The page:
Metastatic Breast Cancer

Breast cancer is the most prevalent malignancy among Australian women, accounting for 28% of all newly diagnosed cancers in women in 2006. Due to an increase in the number of available new treatments and early detection, the five year survival for women after diagnosis increased from 72.6% in the period of 1980 to 1987 to 88.3% between 2000 and 2006.

Metastatic breast cancer is defined by tumour spread beyond the breast, chest wall and regional lymph nodes to other organs or tissues in the body such as the brain, liver, lungs or bones. Most women with metastatic breast cancer have been initially diagnosed with early breast cancer, treated with curative intent, and then later experience metastatic recurrence.

Treatment

The aims of treatment in women with metastatic breast cancer include control of the spread of the tumour, reduction in cancer related symptoms and complications, improved quality of life, function, and prolongation of life. Therapy can’t be considered curative when the cancer has metastasised, however for women who respond well to treatment, it can be managed for an extended period of time.

Treatment of metastatic breast cancer is based on tumour biology and clinical history, hence characterisation of tumour status is important for patients; a detailed assessment of past treatments, timing and duration, and the patient’s response during each treatment also need to be taken into account.

A large number of chemotherapy agents and combinations are effective in the treatment of metastatic breast cancer. Anthracycline and taxanes are generally considered to be the most effective. This has led to their incorporation into adjuvant chemotherapy regimens used in early breast cancer where the intention is to cure, thus many women with metastatic cancer will already have been treated with anthracyclines and/or taxanes, decreasing their usefulness in the metastatic setting, due to either resistance (inherent or acquired) or because the maximum safe cumulative dose of anthracycline is reached.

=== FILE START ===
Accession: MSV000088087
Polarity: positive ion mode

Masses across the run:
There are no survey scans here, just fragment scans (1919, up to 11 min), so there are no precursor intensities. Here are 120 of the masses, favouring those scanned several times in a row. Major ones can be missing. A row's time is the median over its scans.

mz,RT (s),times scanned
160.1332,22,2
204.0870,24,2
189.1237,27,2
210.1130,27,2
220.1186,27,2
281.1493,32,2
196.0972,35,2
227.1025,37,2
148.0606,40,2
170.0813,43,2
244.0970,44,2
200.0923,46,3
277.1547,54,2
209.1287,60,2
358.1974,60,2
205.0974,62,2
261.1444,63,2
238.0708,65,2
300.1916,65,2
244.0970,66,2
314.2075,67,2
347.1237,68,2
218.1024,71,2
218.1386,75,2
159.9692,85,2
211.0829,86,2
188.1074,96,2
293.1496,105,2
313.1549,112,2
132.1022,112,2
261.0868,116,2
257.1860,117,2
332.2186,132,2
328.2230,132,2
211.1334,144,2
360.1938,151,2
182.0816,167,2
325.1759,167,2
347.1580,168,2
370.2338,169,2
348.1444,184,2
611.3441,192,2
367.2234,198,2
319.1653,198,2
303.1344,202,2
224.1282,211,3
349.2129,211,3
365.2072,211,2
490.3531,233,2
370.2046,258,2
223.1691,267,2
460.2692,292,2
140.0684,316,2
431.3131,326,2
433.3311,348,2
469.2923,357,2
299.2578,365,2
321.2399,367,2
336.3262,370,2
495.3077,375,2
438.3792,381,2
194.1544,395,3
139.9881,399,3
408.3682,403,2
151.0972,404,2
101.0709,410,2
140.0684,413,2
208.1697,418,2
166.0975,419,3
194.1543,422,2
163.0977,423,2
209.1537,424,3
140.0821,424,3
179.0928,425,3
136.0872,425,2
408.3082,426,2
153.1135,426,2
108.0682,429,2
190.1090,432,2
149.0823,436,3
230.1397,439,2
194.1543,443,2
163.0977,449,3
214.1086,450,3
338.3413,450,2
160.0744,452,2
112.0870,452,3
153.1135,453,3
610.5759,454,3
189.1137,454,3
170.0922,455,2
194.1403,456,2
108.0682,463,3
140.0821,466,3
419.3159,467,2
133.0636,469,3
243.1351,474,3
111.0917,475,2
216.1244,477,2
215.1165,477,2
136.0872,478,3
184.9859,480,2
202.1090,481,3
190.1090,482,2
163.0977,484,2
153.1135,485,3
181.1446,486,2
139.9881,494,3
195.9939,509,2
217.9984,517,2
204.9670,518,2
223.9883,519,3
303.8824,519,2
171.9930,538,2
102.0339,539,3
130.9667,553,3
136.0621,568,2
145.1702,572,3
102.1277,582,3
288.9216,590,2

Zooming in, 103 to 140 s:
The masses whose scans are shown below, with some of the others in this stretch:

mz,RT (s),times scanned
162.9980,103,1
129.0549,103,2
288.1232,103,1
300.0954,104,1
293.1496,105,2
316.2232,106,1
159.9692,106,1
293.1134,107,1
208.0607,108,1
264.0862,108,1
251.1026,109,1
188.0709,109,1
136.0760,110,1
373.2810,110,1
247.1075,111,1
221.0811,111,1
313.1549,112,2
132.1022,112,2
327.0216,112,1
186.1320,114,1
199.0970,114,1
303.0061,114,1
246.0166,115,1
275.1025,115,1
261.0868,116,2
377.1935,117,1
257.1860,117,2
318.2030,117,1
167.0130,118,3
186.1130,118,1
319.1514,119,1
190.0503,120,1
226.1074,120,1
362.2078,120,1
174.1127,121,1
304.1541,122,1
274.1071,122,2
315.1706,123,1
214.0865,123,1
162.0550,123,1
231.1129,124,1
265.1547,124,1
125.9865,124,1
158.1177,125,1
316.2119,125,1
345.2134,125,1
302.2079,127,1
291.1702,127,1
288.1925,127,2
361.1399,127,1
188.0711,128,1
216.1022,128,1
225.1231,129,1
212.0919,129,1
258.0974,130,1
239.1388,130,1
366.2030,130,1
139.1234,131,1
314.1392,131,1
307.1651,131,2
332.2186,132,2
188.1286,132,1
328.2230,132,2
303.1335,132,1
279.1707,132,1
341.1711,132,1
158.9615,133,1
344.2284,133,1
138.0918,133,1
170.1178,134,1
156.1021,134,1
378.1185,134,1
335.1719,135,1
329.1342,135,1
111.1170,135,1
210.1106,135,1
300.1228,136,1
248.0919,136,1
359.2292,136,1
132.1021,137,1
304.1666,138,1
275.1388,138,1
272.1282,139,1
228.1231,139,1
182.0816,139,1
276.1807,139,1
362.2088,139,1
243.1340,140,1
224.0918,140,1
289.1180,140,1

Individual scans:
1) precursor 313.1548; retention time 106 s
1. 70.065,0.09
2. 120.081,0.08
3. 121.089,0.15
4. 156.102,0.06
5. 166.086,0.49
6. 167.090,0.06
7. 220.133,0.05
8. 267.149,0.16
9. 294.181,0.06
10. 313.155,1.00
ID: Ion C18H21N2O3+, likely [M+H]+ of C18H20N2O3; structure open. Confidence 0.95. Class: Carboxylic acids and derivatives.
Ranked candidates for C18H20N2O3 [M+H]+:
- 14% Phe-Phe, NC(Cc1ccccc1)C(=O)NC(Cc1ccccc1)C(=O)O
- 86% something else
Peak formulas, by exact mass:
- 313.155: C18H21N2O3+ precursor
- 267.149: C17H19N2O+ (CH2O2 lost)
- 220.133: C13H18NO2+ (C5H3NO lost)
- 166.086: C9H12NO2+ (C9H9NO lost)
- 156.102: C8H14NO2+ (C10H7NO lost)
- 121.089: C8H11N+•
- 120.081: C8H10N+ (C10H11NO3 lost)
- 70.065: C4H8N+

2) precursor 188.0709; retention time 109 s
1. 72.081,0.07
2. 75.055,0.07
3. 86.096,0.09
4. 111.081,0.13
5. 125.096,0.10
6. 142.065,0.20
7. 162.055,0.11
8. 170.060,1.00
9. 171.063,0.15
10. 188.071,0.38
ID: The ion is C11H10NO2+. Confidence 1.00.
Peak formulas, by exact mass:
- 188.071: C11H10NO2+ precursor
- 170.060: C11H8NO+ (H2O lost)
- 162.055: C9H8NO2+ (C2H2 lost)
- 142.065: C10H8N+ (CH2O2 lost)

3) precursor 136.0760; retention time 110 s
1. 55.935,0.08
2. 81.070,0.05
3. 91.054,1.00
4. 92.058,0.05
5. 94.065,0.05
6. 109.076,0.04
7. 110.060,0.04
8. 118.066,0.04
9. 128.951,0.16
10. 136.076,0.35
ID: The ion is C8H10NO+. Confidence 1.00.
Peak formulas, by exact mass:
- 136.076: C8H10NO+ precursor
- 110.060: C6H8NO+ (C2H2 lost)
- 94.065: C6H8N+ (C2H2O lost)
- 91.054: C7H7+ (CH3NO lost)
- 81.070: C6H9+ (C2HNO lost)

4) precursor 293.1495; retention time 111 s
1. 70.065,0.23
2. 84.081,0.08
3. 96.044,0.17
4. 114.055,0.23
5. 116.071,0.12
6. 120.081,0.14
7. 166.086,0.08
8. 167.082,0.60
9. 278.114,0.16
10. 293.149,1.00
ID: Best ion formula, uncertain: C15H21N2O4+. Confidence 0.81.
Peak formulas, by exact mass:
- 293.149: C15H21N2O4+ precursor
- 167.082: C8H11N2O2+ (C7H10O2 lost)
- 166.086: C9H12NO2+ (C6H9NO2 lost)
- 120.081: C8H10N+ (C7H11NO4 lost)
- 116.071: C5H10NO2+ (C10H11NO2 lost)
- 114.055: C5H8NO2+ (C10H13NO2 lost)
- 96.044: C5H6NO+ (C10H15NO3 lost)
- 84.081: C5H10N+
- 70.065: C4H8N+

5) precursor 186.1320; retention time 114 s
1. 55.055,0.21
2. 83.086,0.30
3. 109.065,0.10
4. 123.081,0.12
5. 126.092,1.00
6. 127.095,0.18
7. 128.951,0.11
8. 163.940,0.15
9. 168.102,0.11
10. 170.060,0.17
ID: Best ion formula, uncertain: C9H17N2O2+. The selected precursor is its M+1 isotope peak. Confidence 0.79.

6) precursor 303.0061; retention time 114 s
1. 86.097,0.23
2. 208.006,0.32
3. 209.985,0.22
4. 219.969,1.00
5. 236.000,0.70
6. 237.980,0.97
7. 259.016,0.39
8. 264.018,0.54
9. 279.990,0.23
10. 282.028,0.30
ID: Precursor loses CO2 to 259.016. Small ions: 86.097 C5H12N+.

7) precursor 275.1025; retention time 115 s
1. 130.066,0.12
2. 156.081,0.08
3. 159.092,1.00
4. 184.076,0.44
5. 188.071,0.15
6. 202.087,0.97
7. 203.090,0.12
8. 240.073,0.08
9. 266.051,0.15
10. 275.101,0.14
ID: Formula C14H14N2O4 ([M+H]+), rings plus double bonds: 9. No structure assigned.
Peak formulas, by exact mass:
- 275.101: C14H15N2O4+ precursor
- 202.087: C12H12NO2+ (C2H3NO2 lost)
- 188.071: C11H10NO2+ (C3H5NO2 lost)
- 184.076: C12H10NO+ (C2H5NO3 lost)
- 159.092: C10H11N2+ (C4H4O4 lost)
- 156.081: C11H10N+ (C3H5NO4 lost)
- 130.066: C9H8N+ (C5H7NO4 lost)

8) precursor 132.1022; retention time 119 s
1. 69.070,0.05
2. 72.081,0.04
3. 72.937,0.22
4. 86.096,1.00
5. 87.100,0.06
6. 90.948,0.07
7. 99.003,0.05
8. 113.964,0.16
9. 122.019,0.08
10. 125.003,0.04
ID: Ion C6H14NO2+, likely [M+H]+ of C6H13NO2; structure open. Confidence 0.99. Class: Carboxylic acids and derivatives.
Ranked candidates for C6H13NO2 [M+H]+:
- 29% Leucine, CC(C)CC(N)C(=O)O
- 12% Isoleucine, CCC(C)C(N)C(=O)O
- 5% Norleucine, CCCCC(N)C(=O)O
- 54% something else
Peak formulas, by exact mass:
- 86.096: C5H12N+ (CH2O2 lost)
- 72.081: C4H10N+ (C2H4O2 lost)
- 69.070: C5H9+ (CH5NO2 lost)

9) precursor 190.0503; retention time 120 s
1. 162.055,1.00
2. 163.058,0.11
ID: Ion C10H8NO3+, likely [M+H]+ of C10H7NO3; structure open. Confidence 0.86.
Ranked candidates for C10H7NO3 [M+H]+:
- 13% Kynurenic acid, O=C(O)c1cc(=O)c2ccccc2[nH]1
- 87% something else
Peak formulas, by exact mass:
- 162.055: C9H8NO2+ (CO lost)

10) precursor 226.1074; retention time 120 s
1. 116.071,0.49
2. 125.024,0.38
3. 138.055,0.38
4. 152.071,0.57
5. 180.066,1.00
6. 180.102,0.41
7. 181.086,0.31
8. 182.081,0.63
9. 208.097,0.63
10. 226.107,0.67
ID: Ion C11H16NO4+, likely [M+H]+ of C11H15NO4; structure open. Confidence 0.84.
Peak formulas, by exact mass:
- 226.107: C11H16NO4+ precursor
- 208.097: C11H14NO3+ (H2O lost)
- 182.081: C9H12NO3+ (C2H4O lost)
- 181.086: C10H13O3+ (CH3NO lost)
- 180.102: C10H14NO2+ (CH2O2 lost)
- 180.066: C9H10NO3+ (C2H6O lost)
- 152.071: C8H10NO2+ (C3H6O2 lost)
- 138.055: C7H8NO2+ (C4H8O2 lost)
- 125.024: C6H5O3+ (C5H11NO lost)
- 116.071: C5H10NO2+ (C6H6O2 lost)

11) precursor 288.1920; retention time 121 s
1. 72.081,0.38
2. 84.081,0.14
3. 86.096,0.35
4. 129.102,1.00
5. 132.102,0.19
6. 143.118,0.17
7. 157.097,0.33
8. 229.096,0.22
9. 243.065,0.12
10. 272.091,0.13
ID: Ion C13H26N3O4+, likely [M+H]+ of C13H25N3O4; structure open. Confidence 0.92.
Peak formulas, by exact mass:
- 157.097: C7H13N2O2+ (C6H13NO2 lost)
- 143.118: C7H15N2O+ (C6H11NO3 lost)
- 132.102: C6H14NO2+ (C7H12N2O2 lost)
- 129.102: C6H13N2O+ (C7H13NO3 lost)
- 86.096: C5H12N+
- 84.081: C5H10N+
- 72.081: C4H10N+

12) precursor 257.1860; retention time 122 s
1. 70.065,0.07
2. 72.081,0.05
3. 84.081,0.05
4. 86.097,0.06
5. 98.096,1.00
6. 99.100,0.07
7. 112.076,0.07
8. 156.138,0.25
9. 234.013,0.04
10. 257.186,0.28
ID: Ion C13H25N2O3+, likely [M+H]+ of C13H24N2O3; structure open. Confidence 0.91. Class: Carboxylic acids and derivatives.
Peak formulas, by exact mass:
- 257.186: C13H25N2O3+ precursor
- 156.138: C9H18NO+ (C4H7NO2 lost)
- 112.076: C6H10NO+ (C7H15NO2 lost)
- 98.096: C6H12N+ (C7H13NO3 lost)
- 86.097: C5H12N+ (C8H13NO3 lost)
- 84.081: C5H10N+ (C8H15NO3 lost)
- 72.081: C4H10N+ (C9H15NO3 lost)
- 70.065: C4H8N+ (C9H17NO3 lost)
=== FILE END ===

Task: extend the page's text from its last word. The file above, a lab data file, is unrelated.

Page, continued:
Resistance may be caused by the ability of cancer cells to alter membrane transport (decrease drug uptake into cell and increase ejection of drug from cell), alter the drug’s target enzyme, enhance DNA repair, activate pro-survival pathways, and inactivate cell death pathways.

In clinical trials, to be able to show efficacy in metastatic breast cancer, a drug needs to demonstrate an improvement in one or more of the endpoints: response rate, time to tumour progression and overall survival.

Ixabepilone

Ixabepilone is a semi-synthetic analogue of epothilone B, a natural macrolide derived from the myxobacterium Sorangium cellulosum. It blocks tubulin polymerisation in a manner similar to taxanes, inhibiting the normal process of microtubule network leading to inhibition of mitosis and cell division, it however binds to a different site of the tubulin molecule which may account for sensitivity in taxane resistant cell lines.

Three key studies have investigated the efficacy of ixabepilone as monotherapy or in combination with capecitabine in patients with metastatic breast cancer who were pre-treated with, or resistant to, anthracyclines, taxanes, or capecitabine. Capecitabine is commonly used in the anthracycline and/or taxane pre-treated population.